Winter storm watches are in effect across Nova Scotia as confidence grows in a high-impact nor’easter hitting the region this week.
Disruptive impacts from heavy snow and blustery winds are likely to affect Atlantic Canada late Tuesday into the day Wednesday. Significant snowfall totals are possible in spots, with the potential for blizzard-like conditions at times due to reduced visibility.
Some uncertainty remains in the ultimate track of the storm, which would affect precisely where the heaviest snow would fall. Folks around Halifax, Sydney, and St. John's should be on alert for impactful snowfall from this system.
Prepare to adjust travel plans through the middle of the week. Take advantage of Monday’s calm weather to make any last-minute preparations you may need before the storm arrives.
EXPLAINER: What is a nor'easter, exactly?
Budding system gathers steam south of the border
A low-pressure system that developed over the southern United States this weekend brought heavy snow to the central Plains and powerful thunderstorms to portions of the Deep South.
This system will track up the Appalachian Mountains through Monday into Tuesday, encountering a slug of cold air by the time it arrives in the Northeast.
A swath of significant snow is likely across the Northeast from northern Pennsylvania east through Massachusetts, including the Boston metro area. Up to a foot of snow could fall around these areas, so travel delays and cancellations are likely throughout the Northeast on Tuesday.
Our storm will continue strengthening as it tracks toward Atlantic Canada on Tuesday. Favourable upper-level winds and the warm waters of the Gulf Stream could allow the storm’s pressure to drop fast enough to qualify for bombogenesis, qualifying the system as a weather bomb.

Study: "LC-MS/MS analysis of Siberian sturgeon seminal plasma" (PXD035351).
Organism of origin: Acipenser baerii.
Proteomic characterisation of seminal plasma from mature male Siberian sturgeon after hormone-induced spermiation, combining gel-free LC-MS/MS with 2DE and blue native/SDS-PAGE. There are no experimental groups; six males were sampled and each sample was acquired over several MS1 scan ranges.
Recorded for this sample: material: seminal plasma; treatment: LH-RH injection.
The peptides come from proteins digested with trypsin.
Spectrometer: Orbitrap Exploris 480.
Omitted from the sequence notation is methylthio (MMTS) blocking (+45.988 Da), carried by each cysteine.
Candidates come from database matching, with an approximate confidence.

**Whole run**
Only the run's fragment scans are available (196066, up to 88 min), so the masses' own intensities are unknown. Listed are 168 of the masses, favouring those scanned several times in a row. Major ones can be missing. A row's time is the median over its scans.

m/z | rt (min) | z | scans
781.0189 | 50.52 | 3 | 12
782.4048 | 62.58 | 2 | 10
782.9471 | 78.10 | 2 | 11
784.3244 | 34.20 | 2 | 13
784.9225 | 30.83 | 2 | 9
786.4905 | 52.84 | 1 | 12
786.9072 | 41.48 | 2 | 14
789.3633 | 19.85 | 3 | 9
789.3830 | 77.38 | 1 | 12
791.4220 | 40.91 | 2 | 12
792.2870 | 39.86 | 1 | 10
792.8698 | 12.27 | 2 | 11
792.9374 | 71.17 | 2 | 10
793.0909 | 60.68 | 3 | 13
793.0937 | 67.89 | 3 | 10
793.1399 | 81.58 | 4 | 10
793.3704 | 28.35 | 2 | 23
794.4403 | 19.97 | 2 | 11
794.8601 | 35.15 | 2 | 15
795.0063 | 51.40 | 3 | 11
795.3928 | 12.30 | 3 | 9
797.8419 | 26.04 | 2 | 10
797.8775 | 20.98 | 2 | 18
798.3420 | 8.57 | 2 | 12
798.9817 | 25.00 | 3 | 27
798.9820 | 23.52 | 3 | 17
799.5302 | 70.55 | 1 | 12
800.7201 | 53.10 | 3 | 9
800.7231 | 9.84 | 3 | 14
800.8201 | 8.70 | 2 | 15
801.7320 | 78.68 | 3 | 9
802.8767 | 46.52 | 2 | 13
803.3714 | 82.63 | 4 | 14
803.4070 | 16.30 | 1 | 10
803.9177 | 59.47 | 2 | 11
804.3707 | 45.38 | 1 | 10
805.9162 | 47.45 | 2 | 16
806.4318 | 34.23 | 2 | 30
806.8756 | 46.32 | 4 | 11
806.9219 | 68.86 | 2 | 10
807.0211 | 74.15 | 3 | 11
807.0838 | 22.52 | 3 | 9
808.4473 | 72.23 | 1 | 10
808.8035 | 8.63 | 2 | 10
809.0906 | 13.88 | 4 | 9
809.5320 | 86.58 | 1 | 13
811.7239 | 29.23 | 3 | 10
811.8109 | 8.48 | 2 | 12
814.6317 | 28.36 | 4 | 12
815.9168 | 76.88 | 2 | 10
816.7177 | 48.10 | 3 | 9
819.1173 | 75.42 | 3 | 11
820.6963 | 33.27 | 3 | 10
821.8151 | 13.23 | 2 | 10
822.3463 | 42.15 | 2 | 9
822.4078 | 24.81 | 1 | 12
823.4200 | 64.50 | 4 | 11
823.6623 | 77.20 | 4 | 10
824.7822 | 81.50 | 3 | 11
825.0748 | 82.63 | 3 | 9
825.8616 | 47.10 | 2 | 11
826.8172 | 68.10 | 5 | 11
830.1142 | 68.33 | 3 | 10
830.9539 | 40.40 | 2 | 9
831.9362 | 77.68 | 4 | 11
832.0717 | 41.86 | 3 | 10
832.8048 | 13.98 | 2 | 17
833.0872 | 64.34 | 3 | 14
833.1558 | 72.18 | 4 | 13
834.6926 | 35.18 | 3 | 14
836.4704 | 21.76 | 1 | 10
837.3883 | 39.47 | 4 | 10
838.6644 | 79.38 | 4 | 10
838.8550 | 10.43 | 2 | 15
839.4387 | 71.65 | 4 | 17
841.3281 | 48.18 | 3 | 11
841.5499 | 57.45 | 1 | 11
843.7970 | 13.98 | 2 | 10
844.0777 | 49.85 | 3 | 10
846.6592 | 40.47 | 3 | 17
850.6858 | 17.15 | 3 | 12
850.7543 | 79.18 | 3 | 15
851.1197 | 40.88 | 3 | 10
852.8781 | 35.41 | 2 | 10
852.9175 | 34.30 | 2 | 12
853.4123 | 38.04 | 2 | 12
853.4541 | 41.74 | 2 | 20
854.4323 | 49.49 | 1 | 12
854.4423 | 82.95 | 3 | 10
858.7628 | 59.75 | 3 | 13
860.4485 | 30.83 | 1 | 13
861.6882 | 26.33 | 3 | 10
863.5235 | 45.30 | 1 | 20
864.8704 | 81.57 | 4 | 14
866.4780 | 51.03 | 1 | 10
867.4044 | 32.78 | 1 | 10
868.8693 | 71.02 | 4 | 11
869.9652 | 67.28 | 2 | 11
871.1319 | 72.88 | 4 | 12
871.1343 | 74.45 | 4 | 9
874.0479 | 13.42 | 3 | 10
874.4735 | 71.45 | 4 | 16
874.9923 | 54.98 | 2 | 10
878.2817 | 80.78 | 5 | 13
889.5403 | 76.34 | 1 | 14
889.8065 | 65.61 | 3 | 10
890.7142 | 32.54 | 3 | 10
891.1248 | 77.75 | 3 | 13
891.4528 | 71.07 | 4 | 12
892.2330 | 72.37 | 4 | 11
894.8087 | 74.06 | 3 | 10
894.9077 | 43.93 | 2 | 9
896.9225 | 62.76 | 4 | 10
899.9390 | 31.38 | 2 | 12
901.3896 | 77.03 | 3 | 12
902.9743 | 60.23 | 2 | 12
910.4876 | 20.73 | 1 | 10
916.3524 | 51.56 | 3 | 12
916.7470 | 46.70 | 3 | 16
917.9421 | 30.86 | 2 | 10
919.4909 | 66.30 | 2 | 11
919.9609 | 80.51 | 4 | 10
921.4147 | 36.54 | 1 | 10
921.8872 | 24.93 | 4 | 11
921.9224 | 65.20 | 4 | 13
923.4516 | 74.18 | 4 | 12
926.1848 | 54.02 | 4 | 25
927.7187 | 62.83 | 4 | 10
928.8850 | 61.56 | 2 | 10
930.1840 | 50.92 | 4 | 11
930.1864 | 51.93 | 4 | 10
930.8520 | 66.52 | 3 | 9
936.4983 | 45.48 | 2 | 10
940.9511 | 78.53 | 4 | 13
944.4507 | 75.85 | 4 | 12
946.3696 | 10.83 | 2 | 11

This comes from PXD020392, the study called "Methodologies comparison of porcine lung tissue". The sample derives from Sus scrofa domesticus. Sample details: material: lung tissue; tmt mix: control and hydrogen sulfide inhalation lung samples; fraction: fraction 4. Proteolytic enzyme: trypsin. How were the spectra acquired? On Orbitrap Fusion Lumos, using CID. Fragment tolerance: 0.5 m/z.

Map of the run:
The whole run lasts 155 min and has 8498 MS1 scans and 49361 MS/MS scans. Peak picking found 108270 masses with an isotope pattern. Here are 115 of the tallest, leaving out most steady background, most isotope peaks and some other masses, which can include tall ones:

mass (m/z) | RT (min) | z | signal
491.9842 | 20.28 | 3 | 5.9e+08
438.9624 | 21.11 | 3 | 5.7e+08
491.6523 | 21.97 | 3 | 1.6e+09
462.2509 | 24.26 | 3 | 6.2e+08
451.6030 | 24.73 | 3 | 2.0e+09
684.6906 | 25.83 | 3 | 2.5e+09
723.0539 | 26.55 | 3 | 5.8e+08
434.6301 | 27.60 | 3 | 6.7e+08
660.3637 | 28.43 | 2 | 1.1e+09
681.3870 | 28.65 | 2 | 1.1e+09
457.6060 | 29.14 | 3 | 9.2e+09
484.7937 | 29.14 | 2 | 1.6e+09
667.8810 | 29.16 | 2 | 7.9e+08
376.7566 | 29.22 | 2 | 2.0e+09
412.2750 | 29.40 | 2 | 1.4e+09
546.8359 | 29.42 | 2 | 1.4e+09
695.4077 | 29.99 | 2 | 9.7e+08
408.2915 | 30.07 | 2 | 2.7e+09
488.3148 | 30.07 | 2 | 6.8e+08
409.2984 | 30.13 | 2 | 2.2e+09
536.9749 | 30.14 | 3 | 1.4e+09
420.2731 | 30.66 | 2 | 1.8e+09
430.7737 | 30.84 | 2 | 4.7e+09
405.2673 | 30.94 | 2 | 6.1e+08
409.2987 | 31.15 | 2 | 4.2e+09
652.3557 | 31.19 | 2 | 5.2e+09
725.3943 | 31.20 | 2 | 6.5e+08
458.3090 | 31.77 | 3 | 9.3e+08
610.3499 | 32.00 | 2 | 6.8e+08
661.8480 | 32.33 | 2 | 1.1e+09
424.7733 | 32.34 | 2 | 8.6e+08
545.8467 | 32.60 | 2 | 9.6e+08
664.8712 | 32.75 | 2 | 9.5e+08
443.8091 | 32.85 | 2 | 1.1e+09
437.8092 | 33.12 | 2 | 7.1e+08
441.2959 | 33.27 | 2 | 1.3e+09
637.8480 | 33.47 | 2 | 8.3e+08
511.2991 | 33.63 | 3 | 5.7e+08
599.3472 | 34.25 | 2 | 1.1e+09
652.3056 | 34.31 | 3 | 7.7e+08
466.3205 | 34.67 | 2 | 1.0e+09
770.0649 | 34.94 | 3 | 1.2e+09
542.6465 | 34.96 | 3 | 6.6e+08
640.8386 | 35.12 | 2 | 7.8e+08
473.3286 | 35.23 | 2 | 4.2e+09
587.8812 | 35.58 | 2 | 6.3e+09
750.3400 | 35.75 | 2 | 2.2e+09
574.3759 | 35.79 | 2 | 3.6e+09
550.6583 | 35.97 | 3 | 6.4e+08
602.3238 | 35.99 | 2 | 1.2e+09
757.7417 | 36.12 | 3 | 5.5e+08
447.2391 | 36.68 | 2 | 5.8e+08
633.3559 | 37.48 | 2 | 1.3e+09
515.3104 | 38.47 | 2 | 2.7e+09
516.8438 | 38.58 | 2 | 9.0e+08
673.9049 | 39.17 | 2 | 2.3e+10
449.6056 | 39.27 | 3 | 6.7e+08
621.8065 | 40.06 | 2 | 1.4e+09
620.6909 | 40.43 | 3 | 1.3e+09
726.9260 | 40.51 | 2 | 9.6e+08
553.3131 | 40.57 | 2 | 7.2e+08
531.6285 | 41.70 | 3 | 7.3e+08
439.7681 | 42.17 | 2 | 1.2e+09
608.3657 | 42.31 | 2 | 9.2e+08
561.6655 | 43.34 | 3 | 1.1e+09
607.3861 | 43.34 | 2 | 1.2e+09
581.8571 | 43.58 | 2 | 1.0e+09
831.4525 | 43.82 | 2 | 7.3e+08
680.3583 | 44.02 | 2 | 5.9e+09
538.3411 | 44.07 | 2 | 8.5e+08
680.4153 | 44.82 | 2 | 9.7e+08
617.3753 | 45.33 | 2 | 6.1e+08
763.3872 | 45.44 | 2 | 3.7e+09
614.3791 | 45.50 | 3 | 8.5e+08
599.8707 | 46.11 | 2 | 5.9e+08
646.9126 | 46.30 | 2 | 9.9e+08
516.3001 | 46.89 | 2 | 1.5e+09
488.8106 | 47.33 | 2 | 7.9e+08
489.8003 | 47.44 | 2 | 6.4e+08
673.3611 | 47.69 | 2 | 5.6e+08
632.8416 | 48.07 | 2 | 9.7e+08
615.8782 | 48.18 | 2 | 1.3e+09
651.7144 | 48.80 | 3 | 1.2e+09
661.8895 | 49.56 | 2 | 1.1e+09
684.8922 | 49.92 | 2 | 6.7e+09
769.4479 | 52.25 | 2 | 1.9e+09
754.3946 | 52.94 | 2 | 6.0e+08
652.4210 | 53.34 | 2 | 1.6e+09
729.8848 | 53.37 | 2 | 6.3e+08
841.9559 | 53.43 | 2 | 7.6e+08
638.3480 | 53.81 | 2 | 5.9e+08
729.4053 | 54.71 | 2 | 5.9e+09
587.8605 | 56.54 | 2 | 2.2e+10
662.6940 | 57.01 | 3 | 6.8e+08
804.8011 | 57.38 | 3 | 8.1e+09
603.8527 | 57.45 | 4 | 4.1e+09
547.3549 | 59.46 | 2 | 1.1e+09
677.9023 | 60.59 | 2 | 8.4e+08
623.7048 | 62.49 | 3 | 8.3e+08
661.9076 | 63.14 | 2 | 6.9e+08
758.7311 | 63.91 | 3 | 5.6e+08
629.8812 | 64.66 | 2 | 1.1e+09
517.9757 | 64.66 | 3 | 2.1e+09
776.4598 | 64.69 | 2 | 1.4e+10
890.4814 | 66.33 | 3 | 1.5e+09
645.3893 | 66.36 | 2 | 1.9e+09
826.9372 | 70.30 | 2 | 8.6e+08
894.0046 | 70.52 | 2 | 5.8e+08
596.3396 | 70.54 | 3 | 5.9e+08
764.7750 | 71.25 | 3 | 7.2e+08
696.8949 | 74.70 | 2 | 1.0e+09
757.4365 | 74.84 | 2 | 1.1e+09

This period of rapid strengthening is important because it allows low-pressure systems to produce fiercer wind gusts and heavier precipitation, making them more impactful for communities in the path of the storm.
A strong low-pressure system taking this track toward Atlantic Canada also meets the definition of a classic nor’easter, named for the powerful northeasterly winds that hammer coastal communities.
Winter storm watches issued in Nova Scotia
Environment and Climate Change Canada (ECCC) issued winter storm watches for Nova Scotia ahead of the storm’s expected arrival late Tuesday.
“Rapidly accumulating snow could make travel difficult over some locations,” the agency said in its watch on Monday morning, which covers the entirety of the province.
A track south of the Maritimes ensures this system’s precipitation will remain all snow and cold temperatures. Conditions will begin to deteriorate Tuesday afternoon as the snow begins to arrive in Nova Scotia, with heavy snow spreading across the province into Tuesday evening. Peak snowfall rates won't be until Tuesday evening and into the overnight, but luckily the heaviest snow will be done by Wednesday morning.
Winds will be quite gusty for coastal Nova Scotia while the greatest snowfall rates occur, which will drastically reduce visibility. 50-70 km/h gusts are expected Tuesday evening through Wednesday morning.
Heavy snowfall, blowing snow, and reduced visibility are all hazards with this nor’easter. All this snow is expected just a week after the historic blizzard that buried Cape Breton, leaving residents wondering where all the snow is going to go, and when is it going to melt!
The heaviest snow in the Maritimes will fall in southern Nova Scotia, Cape Breton, and eastern P.E.I., with 20-35 cm of snow expected for Cape Breton as well as 15-25 cm for Halifax, Yarmouth, and New Glasgow.
As conditions improve for Nova Scotia, Newfoundland will start to see deteriorating conditioning Tuesday overnight. The Avalon, the Burin, and the Connaigre Peninsula will see their peak snowfall rates Wednesday morning and afternoon, with northern and central Newfoundland through the afternoon and lingering into Wednesday overnight.
The snow will continue to linger on Thursday for the northern half of Newfoundland, just adding even more snow to the heavy accumulations from Wednesday.
As the low tracks close to the Avalon, some warmer air will be able to move in, bringing some mixing and even rain Wednesday afternoon and evening, slightly limiting snowfall totals, albeit the snow totals will still be high with this event.
30-50 cm is possible for the northern half of Newfoundland and along the Trans-Canada Highway. The snowfall forecast for St. John’s will be a little more tough as there is the risk for some mixed precipitation to move into the area.
Make sure to keep checking back to The Weather Network for forecast updates and impact information across the Atlantic provinces.